We Take E-Waste Seriously
By Tina Tam
It all started in 2010. The below photo captures a big moment in Worldreader’s history: it was taken on the launch day of our first e-reading program, iREAD, in the Eastern region of Ghana.
Given that the average lifespan of an e-reader is of four years, you may be wondering: what becomes of these e-readers?
Typically loaded with over 200 e-books, every e-reader lives an impactful life with a long journey full of magical moments. From the day the e-reader arrives in the hands of a student, to the countless times the student spends reading words, pages and books, until the day the e-reader retires, the device enriches a student’s life and opens their eyes to a vast new world.
There are nearly 10,000 Worldreader e-readers functioning on a daily basis and enabling reading in Africa. To date, approximately 1,000 e-readers from our numerous e-reader projects have been retired due to malfunction or breakage issues.
While our mission focuses on delivering positive learning outcomes, we recognize the severity of e-waste problems and take our environmental responsibility seriously. As such, we are honored to have partnered with City Waste Recycling, a reputable e-waste management company in Ghana’s capital. As our first collaboration, City Waste Recycling is processing a batch of 1,000 broken e-readers.
City Waste Recycling began operations with recycling plants in Ghana in 1999 and expanded with an e-waste recycling pilot plant in 2010. They maintain an active role in the community with over 500 employees, many of whom are women. On touring their facilities, our Accra-based Operations Manager, Beatrice Ani-Asamoah, commented, “We are working with one of the best local e-waste management companies in Ghana. They are very open and have several precautions in place to ensure that devices get recycled properly and do not end up on the open market.”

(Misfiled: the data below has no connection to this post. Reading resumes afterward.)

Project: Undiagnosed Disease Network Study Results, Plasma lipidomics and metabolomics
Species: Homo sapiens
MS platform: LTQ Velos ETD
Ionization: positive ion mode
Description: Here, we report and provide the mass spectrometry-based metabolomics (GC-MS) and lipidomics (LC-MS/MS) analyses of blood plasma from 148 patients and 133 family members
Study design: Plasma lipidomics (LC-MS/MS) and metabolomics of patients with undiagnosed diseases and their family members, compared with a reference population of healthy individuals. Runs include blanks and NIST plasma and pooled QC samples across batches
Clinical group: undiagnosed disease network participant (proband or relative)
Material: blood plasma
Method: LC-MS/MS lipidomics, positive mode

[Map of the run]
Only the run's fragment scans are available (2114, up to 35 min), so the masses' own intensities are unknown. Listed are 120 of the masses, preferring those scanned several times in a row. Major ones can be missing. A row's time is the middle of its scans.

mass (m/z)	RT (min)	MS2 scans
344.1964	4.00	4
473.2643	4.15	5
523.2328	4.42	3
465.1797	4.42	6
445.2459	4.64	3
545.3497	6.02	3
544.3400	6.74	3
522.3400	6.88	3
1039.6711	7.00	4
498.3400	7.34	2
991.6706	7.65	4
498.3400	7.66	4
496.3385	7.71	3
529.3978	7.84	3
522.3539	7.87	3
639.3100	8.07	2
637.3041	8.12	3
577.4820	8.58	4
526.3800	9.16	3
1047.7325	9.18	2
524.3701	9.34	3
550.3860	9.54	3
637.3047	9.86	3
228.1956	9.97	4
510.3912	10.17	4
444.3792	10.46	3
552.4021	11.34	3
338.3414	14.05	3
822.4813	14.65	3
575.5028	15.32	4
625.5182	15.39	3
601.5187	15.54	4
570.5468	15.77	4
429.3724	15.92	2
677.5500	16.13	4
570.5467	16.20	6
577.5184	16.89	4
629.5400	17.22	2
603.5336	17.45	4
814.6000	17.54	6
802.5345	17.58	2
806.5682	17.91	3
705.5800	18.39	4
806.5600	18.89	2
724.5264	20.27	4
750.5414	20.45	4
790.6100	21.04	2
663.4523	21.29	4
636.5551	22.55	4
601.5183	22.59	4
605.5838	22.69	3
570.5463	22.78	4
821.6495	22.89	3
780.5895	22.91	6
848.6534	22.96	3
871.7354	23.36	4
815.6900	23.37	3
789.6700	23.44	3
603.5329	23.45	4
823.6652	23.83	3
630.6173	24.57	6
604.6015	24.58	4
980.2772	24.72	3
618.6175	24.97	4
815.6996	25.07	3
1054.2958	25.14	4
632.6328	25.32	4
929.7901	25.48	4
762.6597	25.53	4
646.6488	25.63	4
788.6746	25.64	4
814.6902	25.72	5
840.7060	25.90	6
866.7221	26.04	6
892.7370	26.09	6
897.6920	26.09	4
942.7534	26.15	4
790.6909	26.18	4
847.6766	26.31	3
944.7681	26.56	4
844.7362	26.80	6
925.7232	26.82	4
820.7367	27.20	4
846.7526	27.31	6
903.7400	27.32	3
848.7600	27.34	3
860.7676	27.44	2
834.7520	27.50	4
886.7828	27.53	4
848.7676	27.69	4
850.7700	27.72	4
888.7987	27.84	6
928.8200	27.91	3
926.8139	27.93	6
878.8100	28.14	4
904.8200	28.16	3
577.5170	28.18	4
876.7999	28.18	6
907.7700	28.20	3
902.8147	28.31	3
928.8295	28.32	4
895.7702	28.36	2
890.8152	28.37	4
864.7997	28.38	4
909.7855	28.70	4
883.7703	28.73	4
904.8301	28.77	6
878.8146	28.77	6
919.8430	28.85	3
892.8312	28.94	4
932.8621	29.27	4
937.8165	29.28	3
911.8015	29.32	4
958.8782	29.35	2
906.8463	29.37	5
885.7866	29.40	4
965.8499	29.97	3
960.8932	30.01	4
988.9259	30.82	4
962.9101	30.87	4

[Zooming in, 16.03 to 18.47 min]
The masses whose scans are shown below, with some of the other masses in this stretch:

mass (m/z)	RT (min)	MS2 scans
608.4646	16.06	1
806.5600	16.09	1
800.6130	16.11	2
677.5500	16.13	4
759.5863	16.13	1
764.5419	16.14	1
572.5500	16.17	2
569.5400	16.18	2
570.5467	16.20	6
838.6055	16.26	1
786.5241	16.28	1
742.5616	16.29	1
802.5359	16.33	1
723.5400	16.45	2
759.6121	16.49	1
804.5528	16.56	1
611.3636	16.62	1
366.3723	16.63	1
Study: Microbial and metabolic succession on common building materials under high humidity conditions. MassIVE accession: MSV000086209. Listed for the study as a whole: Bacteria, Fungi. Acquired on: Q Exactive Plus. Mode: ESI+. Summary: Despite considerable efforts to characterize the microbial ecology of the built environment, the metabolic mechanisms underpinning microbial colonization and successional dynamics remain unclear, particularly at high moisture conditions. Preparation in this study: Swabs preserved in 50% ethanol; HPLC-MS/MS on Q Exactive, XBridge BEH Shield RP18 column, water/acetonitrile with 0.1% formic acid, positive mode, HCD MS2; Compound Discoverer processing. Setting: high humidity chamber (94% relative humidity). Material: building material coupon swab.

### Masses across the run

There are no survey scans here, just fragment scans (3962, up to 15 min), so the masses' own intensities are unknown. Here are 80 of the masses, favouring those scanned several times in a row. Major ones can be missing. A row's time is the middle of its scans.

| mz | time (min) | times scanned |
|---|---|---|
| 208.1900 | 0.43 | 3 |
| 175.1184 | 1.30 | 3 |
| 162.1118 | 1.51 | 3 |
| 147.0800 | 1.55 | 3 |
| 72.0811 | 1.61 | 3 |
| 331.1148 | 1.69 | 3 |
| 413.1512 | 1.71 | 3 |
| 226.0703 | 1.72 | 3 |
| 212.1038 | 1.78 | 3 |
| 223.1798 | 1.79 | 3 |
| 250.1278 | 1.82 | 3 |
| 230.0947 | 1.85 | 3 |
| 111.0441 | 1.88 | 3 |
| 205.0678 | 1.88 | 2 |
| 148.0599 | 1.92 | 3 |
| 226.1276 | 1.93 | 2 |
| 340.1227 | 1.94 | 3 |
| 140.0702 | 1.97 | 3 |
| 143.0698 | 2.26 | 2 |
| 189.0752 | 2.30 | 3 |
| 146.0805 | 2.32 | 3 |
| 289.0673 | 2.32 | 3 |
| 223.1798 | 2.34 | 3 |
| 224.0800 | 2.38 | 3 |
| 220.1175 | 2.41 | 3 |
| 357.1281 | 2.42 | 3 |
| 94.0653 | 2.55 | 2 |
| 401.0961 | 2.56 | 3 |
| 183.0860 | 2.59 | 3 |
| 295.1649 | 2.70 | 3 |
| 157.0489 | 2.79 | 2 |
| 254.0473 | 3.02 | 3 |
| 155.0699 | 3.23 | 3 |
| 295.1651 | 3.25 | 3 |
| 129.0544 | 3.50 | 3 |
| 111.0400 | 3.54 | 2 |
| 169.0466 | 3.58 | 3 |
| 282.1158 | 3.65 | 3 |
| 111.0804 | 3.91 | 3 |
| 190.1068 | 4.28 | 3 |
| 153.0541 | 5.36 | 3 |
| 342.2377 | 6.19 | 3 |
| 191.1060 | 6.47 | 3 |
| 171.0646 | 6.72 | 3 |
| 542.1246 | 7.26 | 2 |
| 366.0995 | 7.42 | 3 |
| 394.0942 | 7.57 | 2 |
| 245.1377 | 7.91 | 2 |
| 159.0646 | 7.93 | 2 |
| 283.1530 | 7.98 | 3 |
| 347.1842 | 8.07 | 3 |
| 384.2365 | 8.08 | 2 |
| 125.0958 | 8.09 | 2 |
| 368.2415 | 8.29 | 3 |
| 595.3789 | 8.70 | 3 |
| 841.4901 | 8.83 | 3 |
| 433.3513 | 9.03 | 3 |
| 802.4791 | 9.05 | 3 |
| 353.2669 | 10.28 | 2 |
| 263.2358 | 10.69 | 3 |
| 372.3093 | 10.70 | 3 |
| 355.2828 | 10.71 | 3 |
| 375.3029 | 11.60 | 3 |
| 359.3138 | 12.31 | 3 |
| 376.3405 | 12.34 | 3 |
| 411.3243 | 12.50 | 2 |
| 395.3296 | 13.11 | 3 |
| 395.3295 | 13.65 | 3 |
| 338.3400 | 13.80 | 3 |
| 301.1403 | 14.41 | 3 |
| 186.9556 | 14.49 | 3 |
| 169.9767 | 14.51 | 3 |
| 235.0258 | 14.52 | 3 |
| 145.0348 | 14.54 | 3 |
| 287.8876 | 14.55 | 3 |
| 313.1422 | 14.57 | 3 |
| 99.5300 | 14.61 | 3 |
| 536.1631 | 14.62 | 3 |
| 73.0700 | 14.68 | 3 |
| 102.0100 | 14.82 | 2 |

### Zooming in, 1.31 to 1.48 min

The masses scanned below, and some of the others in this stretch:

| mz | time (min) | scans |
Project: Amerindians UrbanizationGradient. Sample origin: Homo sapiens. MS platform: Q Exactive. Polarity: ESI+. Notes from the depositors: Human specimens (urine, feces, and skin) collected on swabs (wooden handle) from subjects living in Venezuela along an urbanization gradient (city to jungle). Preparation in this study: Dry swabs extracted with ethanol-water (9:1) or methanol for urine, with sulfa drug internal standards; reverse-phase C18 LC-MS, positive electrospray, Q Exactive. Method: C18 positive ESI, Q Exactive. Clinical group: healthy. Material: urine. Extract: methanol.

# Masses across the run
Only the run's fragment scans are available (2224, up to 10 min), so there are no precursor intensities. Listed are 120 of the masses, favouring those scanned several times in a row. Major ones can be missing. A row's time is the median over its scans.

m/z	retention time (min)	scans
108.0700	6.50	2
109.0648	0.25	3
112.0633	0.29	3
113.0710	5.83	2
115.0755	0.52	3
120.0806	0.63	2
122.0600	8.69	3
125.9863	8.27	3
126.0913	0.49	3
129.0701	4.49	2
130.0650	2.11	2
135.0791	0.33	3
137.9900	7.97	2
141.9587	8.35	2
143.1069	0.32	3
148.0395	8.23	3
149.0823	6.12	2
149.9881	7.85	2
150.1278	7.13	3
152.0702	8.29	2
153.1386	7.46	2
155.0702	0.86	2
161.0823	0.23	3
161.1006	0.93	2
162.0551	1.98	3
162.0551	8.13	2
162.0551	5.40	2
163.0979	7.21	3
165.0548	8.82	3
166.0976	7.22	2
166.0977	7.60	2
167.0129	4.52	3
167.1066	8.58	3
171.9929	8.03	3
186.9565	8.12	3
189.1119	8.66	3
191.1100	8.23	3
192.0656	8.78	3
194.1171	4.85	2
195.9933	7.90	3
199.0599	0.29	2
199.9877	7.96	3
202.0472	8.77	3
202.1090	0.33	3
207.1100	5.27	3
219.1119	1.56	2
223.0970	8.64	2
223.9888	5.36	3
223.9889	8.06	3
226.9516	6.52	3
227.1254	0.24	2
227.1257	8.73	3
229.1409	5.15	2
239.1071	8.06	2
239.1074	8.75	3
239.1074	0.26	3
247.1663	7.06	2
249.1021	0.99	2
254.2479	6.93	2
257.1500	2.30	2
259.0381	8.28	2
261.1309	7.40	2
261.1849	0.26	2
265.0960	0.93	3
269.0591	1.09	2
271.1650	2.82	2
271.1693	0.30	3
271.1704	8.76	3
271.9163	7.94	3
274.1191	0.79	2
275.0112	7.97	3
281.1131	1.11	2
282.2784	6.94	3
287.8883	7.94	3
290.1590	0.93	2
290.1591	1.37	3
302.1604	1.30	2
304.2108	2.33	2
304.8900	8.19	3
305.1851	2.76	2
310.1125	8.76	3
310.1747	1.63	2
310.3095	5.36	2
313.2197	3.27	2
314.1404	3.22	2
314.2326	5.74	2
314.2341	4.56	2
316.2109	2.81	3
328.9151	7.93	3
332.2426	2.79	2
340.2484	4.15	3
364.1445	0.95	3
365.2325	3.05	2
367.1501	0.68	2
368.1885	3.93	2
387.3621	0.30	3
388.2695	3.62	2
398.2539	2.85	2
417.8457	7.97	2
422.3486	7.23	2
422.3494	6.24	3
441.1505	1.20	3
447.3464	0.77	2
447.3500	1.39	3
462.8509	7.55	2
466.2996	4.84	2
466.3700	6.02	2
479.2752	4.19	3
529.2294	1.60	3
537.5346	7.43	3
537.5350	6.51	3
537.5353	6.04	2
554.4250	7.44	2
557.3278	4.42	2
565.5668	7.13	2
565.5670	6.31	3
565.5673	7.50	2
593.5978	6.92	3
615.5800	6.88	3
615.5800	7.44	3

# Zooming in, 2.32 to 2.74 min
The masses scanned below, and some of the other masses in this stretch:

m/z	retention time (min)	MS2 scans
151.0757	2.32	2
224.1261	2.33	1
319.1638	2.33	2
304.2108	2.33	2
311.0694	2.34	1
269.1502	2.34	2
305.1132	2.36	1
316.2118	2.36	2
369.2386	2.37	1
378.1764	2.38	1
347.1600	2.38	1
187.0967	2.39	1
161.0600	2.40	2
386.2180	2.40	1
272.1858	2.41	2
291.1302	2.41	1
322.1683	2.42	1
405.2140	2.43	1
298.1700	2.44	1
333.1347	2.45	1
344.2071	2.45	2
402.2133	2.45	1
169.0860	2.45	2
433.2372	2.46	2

So, how does the story of an e-reader end? They will first be dismantled, the metal parts will be transferred to a government facility for processing and the plastics will go through City Waste Recycling’s local melting process in Accra. The plastic melted will then eventually be turned into bottle caps, chairs, or other items, depending on their density and other physical properties. A child in one of our newer e-reading programs may very well be reading on one of these plastic chairs. The e-reader’s journey doesn’t quite end, it just takes on a new form.
We’d like to extend a big thank you to City Waste Recycling for contributing to the sustainability of Worldreader’s e-reading programs.
Interested in learning more about the work we do? Find out how Worldreader is bringing digital books to millions around the world.